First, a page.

Atlantic Ocean sees record burst of tropical storms
The cork holding back the Atlantic Ocean's tropical storm activity popped off this week, with a record set for the most tropical storms to form so quickly.
- This week demonstrated that when conditions are right, multiple storms may form simultaneously.
By the numbers: In just 39 hours, four named storms formed in the Atlantic: Tropical storms Harold, Franklin, Emily and Gert, according to Colorado State University hurricane expert Philip Klotzbach.
Threat level: Of these weather systems, Tropical Storm Harold made landfall in southern Texas around 10am CT Tuesday, and mainly presents a heavy rain threat as it moves inland.
- Tropical Storm Gert is forecast to strike the Dominican Republic on Wednesday, before moving north and intensifying into a hurricane, per the National Hurricane Center.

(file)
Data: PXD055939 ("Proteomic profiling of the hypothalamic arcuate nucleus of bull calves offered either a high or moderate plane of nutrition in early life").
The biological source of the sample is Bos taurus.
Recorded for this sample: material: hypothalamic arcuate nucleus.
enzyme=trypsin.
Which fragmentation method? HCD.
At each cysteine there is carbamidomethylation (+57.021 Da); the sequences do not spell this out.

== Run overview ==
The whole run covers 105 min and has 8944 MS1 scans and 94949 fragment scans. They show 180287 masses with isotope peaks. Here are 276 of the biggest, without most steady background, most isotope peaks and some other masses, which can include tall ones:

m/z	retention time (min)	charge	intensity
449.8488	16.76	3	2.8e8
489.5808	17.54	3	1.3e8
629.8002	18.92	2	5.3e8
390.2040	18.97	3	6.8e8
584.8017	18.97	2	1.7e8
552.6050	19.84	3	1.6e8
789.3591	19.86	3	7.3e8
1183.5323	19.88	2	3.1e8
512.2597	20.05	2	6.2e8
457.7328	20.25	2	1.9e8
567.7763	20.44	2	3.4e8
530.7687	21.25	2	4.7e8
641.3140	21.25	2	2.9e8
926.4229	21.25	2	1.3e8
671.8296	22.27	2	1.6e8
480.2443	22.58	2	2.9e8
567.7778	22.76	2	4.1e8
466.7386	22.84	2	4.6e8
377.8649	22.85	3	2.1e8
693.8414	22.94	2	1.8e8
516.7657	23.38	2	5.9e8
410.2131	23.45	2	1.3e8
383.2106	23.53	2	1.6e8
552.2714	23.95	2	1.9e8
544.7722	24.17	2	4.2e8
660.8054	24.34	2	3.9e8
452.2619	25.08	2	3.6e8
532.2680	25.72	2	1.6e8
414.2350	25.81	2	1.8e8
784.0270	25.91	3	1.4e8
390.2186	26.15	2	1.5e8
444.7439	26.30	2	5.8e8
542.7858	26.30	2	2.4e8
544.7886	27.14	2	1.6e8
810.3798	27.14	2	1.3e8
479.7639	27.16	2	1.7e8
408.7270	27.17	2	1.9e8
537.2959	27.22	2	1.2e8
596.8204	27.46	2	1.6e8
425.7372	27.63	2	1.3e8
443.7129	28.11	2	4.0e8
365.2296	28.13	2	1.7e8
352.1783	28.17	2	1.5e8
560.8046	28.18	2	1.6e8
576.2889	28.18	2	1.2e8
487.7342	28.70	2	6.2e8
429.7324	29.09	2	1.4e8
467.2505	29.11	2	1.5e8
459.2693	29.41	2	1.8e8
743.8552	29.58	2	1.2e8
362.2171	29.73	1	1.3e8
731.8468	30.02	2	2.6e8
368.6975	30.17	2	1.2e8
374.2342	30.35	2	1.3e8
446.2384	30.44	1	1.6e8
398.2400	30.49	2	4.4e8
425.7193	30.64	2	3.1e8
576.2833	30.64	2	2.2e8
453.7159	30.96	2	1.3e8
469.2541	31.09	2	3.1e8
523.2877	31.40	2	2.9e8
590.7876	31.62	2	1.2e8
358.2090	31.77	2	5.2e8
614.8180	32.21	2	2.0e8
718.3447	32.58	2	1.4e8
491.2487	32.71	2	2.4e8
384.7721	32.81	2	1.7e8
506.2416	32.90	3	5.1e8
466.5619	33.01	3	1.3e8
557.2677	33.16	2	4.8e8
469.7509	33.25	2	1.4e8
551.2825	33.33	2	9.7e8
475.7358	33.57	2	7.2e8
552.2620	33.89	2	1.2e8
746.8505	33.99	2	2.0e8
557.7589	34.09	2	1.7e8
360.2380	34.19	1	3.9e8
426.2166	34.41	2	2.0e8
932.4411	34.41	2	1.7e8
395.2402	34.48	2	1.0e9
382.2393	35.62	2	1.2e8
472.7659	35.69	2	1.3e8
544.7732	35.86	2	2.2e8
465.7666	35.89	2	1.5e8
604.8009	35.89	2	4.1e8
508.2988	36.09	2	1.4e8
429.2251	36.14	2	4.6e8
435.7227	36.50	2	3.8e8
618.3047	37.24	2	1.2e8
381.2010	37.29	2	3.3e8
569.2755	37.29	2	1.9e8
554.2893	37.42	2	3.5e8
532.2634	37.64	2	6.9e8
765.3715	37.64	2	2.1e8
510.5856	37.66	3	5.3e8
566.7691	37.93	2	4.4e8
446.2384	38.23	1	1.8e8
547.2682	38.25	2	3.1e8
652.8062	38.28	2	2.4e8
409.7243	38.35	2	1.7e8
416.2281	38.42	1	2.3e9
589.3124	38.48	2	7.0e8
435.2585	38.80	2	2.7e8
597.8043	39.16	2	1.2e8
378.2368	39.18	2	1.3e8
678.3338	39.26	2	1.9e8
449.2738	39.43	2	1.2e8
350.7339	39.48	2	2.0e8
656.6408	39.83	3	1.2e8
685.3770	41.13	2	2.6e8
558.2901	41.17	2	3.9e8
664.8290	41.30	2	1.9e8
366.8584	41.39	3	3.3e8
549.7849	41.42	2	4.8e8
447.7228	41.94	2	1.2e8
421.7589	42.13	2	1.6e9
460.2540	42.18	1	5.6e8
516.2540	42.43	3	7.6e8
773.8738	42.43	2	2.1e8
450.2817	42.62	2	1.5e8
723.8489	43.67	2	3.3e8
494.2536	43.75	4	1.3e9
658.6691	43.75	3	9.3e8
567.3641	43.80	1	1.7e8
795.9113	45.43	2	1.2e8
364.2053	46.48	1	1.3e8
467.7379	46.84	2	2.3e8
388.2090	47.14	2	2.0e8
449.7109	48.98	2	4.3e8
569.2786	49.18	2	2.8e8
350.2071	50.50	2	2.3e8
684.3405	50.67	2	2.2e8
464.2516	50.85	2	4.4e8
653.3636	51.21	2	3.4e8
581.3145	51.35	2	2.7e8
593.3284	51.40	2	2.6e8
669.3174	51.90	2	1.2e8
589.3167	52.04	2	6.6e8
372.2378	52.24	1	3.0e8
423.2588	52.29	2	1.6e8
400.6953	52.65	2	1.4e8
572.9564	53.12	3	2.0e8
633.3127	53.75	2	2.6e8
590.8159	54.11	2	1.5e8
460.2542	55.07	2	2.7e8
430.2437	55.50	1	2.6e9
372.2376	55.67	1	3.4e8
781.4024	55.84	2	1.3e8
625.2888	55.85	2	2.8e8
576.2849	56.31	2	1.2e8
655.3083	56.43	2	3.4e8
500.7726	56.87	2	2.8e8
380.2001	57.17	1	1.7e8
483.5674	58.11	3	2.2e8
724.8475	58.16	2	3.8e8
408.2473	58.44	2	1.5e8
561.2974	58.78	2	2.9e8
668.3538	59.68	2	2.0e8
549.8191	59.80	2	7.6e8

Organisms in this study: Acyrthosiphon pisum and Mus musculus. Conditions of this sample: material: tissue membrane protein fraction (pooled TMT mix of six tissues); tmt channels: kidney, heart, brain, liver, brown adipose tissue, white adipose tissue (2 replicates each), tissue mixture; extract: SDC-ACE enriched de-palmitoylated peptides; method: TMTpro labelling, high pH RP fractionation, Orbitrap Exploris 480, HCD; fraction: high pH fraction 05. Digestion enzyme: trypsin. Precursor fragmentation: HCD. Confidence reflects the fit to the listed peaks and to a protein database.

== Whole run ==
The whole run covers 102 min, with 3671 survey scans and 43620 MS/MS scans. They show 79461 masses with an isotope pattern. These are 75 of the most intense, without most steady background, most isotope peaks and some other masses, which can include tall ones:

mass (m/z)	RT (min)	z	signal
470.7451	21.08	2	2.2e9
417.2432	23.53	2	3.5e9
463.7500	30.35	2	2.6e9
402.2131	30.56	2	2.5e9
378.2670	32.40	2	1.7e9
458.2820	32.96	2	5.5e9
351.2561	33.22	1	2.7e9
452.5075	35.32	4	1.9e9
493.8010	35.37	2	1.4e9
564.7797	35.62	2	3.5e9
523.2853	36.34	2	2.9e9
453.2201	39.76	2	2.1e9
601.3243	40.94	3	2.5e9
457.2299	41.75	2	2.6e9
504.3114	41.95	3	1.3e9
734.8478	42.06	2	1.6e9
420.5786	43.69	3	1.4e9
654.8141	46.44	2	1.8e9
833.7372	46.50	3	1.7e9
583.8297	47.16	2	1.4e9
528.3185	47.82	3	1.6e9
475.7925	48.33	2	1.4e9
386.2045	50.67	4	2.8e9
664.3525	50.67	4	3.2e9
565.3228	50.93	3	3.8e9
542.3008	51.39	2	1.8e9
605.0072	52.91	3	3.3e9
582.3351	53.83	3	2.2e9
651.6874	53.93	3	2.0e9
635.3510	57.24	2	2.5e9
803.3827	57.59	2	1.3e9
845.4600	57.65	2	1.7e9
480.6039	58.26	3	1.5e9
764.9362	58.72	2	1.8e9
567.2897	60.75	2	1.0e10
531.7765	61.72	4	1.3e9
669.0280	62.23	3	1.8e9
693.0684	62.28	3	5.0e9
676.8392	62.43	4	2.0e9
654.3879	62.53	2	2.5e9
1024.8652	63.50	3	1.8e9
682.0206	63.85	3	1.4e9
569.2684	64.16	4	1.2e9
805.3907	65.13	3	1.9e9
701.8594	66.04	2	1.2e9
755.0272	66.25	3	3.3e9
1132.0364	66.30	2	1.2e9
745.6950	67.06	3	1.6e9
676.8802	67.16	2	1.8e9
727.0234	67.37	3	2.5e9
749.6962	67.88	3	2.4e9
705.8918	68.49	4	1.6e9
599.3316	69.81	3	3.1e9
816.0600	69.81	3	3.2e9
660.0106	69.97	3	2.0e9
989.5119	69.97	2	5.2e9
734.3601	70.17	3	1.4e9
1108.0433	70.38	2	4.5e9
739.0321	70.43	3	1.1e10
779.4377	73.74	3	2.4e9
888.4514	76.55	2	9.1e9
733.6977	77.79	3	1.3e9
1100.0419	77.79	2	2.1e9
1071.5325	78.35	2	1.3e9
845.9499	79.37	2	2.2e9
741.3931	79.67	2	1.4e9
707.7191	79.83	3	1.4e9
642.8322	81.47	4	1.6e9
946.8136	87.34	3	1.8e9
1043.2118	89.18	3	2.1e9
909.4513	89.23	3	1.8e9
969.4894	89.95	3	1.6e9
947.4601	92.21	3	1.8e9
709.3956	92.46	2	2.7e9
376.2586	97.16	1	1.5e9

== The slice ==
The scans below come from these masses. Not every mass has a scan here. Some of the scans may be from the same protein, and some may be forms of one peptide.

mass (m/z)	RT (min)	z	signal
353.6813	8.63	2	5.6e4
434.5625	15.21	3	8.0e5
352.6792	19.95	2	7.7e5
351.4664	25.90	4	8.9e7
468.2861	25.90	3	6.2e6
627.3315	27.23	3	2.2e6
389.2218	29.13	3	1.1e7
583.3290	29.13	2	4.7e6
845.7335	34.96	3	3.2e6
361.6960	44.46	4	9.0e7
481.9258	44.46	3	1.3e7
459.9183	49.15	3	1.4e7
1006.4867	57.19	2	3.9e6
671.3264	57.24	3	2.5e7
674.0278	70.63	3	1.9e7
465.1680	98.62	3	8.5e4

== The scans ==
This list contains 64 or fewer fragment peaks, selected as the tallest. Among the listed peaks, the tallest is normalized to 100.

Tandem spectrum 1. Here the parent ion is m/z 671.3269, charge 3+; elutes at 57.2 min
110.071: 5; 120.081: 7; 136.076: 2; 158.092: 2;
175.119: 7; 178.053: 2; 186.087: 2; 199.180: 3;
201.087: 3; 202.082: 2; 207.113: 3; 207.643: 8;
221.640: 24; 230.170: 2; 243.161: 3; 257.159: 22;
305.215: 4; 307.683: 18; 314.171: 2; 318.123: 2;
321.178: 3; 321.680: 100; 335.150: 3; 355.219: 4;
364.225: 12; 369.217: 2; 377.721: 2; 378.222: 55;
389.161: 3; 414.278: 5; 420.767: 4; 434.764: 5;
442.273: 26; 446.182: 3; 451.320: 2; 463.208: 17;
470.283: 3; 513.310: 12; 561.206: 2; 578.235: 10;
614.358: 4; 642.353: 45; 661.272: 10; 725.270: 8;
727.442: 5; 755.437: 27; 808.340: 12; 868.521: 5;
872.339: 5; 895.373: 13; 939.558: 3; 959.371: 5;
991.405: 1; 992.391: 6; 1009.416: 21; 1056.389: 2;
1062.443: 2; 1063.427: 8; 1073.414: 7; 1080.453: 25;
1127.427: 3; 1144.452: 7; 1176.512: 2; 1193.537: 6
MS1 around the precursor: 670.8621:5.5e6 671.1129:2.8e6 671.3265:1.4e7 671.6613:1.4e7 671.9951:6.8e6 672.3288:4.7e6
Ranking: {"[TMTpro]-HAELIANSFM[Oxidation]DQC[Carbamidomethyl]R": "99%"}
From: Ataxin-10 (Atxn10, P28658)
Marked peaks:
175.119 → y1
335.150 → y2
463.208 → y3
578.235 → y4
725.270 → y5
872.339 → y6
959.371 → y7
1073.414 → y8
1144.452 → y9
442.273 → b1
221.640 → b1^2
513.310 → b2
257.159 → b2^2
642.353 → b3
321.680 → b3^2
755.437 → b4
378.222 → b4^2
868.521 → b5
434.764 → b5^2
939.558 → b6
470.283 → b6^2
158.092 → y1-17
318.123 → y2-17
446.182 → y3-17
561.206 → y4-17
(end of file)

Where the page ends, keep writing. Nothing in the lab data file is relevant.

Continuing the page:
- Gert is not expected to threaten the U.S. mainland, though it could bring some gusty winds and heavy rains to Puerto Rico.
- Franklin has already weakened considerably to a tropical depression, with peak winds of just 35 mph.
The big picture: With temperatures throughout the tropical Atlantic breaking all-time records, atmospheric conditions are favorable for storm formation and intensification. This hurricane season could bring rapid increases in storm numbers and intensity.
- However, the presence of dry, dusty air coming off the Sahara Desert and strong upper-level winds had kept a lid on the hurricane season as it nears its climatological peak.